We believe insufficient effort has been made by the GMCA to present the case for exceptional circumstances to justify a reduction in the housing need numbers calculated using the Government’s National Formula. This standard method for calculating Housing Need is NOT mandatory. This has been confirmed, both in writing and verbally, by Ministers, on several occasions over the last few years. In a recent example, the Hansard transcript for the GMSF and Green Belt Parliamentary Debate of 18 March 2020 confirms the Minister for Housing’s statement that “It is worth noting that the standard method is not mandatory; in exceptional circumstances, an alternative approach can be used, provided that that reflects the current and future demographic trends and market signals. If my hon. Friend the Member for Altrincham and Sale West cares to check paragraph 60 of the NPPF, he will find reassurance in that paragraph” (Hansard: 18/3/20 Parliamentary Debate).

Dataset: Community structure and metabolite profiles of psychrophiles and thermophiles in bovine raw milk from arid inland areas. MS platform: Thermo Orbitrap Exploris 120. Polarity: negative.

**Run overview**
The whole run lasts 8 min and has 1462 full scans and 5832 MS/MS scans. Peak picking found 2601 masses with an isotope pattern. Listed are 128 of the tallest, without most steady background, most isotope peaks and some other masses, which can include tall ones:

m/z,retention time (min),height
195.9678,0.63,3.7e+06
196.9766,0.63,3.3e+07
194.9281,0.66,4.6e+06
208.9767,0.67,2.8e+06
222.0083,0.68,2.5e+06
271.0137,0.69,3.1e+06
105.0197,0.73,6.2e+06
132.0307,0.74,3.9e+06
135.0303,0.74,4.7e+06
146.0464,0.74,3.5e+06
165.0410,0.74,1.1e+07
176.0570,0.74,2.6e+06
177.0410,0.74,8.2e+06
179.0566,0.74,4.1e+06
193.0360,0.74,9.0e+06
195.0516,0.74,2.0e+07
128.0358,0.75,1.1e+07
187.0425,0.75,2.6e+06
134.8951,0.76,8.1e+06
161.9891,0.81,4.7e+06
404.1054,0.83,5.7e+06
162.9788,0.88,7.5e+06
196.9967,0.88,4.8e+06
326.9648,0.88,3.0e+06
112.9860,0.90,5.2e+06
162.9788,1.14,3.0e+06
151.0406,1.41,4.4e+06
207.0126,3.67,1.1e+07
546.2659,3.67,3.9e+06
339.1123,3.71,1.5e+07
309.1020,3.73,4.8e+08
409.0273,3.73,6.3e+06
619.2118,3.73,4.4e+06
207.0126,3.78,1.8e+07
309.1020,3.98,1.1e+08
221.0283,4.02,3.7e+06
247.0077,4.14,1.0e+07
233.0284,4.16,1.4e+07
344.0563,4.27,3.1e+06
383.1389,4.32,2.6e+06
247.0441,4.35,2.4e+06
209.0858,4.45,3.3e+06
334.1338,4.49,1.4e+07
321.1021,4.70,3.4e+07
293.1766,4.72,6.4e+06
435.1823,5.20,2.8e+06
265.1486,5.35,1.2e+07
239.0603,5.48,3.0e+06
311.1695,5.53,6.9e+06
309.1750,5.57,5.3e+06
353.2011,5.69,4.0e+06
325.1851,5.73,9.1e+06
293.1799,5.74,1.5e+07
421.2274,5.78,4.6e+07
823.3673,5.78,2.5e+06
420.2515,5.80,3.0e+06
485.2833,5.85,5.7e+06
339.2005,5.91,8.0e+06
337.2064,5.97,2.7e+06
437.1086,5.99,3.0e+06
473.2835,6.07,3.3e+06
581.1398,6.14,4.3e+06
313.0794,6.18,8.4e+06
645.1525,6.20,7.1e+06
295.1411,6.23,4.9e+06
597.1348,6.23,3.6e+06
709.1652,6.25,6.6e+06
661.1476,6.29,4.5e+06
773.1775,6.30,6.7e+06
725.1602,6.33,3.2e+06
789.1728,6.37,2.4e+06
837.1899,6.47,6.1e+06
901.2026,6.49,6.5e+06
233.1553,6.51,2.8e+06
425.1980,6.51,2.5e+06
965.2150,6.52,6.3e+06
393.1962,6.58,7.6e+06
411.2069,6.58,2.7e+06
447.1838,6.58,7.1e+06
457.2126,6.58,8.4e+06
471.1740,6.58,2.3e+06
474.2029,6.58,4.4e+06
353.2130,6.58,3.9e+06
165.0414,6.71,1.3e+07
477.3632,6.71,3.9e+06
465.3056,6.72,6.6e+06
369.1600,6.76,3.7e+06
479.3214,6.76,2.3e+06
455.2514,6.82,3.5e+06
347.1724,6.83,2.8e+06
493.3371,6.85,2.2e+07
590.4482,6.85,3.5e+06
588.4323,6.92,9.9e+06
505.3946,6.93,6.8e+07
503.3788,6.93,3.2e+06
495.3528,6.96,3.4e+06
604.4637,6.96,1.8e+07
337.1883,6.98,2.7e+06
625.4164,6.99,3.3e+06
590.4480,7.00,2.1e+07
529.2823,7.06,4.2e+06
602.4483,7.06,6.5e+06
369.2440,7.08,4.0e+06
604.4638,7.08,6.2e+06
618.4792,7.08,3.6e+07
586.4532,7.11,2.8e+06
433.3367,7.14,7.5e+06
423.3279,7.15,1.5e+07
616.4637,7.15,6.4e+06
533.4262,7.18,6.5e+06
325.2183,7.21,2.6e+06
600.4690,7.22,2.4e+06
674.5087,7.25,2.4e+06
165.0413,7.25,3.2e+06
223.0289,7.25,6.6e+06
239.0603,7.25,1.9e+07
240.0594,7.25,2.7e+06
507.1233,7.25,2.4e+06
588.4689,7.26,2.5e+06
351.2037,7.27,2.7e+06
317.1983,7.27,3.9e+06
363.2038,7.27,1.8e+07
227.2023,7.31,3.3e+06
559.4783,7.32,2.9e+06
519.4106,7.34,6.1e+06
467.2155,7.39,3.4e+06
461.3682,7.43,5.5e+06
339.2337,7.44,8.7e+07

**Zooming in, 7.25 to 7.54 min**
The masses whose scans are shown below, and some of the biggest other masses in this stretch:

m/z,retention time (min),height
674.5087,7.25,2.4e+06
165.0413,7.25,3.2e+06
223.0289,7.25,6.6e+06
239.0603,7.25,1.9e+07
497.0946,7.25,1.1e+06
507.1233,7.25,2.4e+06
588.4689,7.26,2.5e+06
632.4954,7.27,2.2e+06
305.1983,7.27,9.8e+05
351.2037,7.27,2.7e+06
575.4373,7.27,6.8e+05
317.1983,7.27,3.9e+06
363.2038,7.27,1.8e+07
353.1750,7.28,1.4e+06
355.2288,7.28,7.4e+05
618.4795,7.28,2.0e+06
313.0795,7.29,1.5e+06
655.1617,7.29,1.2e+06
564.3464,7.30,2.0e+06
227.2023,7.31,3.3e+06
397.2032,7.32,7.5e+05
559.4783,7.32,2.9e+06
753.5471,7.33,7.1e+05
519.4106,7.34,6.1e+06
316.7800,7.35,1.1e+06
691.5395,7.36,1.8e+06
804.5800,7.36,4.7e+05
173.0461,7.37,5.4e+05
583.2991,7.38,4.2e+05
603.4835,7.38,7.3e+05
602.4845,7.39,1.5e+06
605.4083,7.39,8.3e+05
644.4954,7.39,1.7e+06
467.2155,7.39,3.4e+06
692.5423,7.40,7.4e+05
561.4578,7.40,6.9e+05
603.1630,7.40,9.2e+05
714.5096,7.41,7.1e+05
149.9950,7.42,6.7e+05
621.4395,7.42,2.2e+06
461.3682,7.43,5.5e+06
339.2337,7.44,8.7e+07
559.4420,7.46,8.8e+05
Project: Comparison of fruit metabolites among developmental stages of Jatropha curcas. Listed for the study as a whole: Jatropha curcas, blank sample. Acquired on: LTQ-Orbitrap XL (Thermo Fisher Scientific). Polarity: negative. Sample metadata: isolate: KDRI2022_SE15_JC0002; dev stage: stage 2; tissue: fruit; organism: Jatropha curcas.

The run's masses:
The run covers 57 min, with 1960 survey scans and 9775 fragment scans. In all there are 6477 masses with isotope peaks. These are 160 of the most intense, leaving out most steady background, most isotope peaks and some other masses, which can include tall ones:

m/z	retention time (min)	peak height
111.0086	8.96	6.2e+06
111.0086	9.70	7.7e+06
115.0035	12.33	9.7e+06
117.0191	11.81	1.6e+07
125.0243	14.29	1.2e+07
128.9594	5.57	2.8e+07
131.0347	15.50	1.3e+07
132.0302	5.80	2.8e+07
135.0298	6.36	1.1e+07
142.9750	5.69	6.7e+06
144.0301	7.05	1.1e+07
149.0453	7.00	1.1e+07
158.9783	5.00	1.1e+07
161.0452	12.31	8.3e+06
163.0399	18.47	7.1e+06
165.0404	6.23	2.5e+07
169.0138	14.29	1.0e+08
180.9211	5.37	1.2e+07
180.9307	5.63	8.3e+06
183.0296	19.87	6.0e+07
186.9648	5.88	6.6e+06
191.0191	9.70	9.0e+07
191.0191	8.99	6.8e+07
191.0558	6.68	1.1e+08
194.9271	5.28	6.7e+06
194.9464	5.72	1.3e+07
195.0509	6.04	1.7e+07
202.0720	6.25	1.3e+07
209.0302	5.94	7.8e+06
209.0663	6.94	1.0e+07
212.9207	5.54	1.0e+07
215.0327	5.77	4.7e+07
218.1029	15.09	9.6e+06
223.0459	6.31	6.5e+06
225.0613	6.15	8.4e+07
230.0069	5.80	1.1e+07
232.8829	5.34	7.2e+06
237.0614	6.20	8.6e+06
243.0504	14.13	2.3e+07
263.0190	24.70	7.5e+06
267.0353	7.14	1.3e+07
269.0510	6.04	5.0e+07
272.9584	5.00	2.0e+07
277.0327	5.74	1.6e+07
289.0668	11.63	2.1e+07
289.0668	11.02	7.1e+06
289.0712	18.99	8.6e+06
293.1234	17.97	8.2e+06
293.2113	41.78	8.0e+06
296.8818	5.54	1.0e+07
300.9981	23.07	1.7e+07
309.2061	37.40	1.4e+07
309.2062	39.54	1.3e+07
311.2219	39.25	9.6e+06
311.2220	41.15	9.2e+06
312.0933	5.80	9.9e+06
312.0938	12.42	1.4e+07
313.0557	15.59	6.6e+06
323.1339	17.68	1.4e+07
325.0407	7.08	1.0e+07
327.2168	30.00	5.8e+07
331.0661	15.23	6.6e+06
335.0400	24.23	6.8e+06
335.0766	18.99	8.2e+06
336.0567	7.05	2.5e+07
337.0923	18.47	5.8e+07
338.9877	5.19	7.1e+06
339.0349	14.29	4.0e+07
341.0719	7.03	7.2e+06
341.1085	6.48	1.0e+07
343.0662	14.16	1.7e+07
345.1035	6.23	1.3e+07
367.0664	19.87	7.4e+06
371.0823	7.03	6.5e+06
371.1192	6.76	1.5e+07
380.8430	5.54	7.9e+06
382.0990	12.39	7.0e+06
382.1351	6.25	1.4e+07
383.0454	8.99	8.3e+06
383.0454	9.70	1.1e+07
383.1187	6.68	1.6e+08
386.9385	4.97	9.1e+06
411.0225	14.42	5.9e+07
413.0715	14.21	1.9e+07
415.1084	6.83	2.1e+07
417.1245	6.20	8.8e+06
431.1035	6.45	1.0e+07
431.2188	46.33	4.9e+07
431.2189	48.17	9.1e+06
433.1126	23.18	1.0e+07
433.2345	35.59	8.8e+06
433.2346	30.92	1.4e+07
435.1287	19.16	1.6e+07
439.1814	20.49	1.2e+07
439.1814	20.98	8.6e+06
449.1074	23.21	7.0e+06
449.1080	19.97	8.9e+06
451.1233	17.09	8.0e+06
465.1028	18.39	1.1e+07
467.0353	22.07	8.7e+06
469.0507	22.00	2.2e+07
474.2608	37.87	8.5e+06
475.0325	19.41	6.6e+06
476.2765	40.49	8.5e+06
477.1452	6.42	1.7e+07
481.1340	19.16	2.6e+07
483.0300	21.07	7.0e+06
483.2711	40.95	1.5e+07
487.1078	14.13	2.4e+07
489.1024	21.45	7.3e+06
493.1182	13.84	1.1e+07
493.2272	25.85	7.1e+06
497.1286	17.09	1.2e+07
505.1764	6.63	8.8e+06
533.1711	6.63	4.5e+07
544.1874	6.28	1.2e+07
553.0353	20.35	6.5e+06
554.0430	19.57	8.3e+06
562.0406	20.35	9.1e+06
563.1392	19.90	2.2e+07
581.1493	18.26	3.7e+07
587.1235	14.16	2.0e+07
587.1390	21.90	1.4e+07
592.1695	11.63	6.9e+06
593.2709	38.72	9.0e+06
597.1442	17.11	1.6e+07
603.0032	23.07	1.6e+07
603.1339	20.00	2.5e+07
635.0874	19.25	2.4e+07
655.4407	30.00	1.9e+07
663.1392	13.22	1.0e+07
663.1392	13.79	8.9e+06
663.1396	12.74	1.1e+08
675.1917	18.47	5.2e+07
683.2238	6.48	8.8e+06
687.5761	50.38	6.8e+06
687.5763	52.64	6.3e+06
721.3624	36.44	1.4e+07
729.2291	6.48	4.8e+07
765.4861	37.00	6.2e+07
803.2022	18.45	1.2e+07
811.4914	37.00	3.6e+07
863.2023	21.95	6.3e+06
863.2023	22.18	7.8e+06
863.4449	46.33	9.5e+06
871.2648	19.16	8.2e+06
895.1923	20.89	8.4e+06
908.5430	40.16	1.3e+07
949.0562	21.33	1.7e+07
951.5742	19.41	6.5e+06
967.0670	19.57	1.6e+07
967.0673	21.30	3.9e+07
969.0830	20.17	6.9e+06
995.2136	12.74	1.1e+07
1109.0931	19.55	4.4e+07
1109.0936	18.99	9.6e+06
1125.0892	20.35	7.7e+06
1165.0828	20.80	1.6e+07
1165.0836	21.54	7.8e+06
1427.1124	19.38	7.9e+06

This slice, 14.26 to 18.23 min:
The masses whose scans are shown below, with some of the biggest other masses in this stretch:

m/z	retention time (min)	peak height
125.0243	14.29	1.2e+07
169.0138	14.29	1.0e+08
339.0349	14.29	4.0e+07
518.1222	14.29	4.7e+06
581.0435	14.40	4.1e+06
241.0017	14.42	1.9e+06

In addition, it has been demonstrated in responses to previous drafts of the GMSF that a 15-year plan would generate sufficient available brownfield land to meet housing need requirements across the Region, totally removing the need to release Green Belt. A 15-year plan would also allow more flexibility to adapt to the, as yet unforeseen, changes required due to climate change and the current global pandemic (some rethinking of our lifestyles and economy is likely to be required, which will have a direct impact on planning).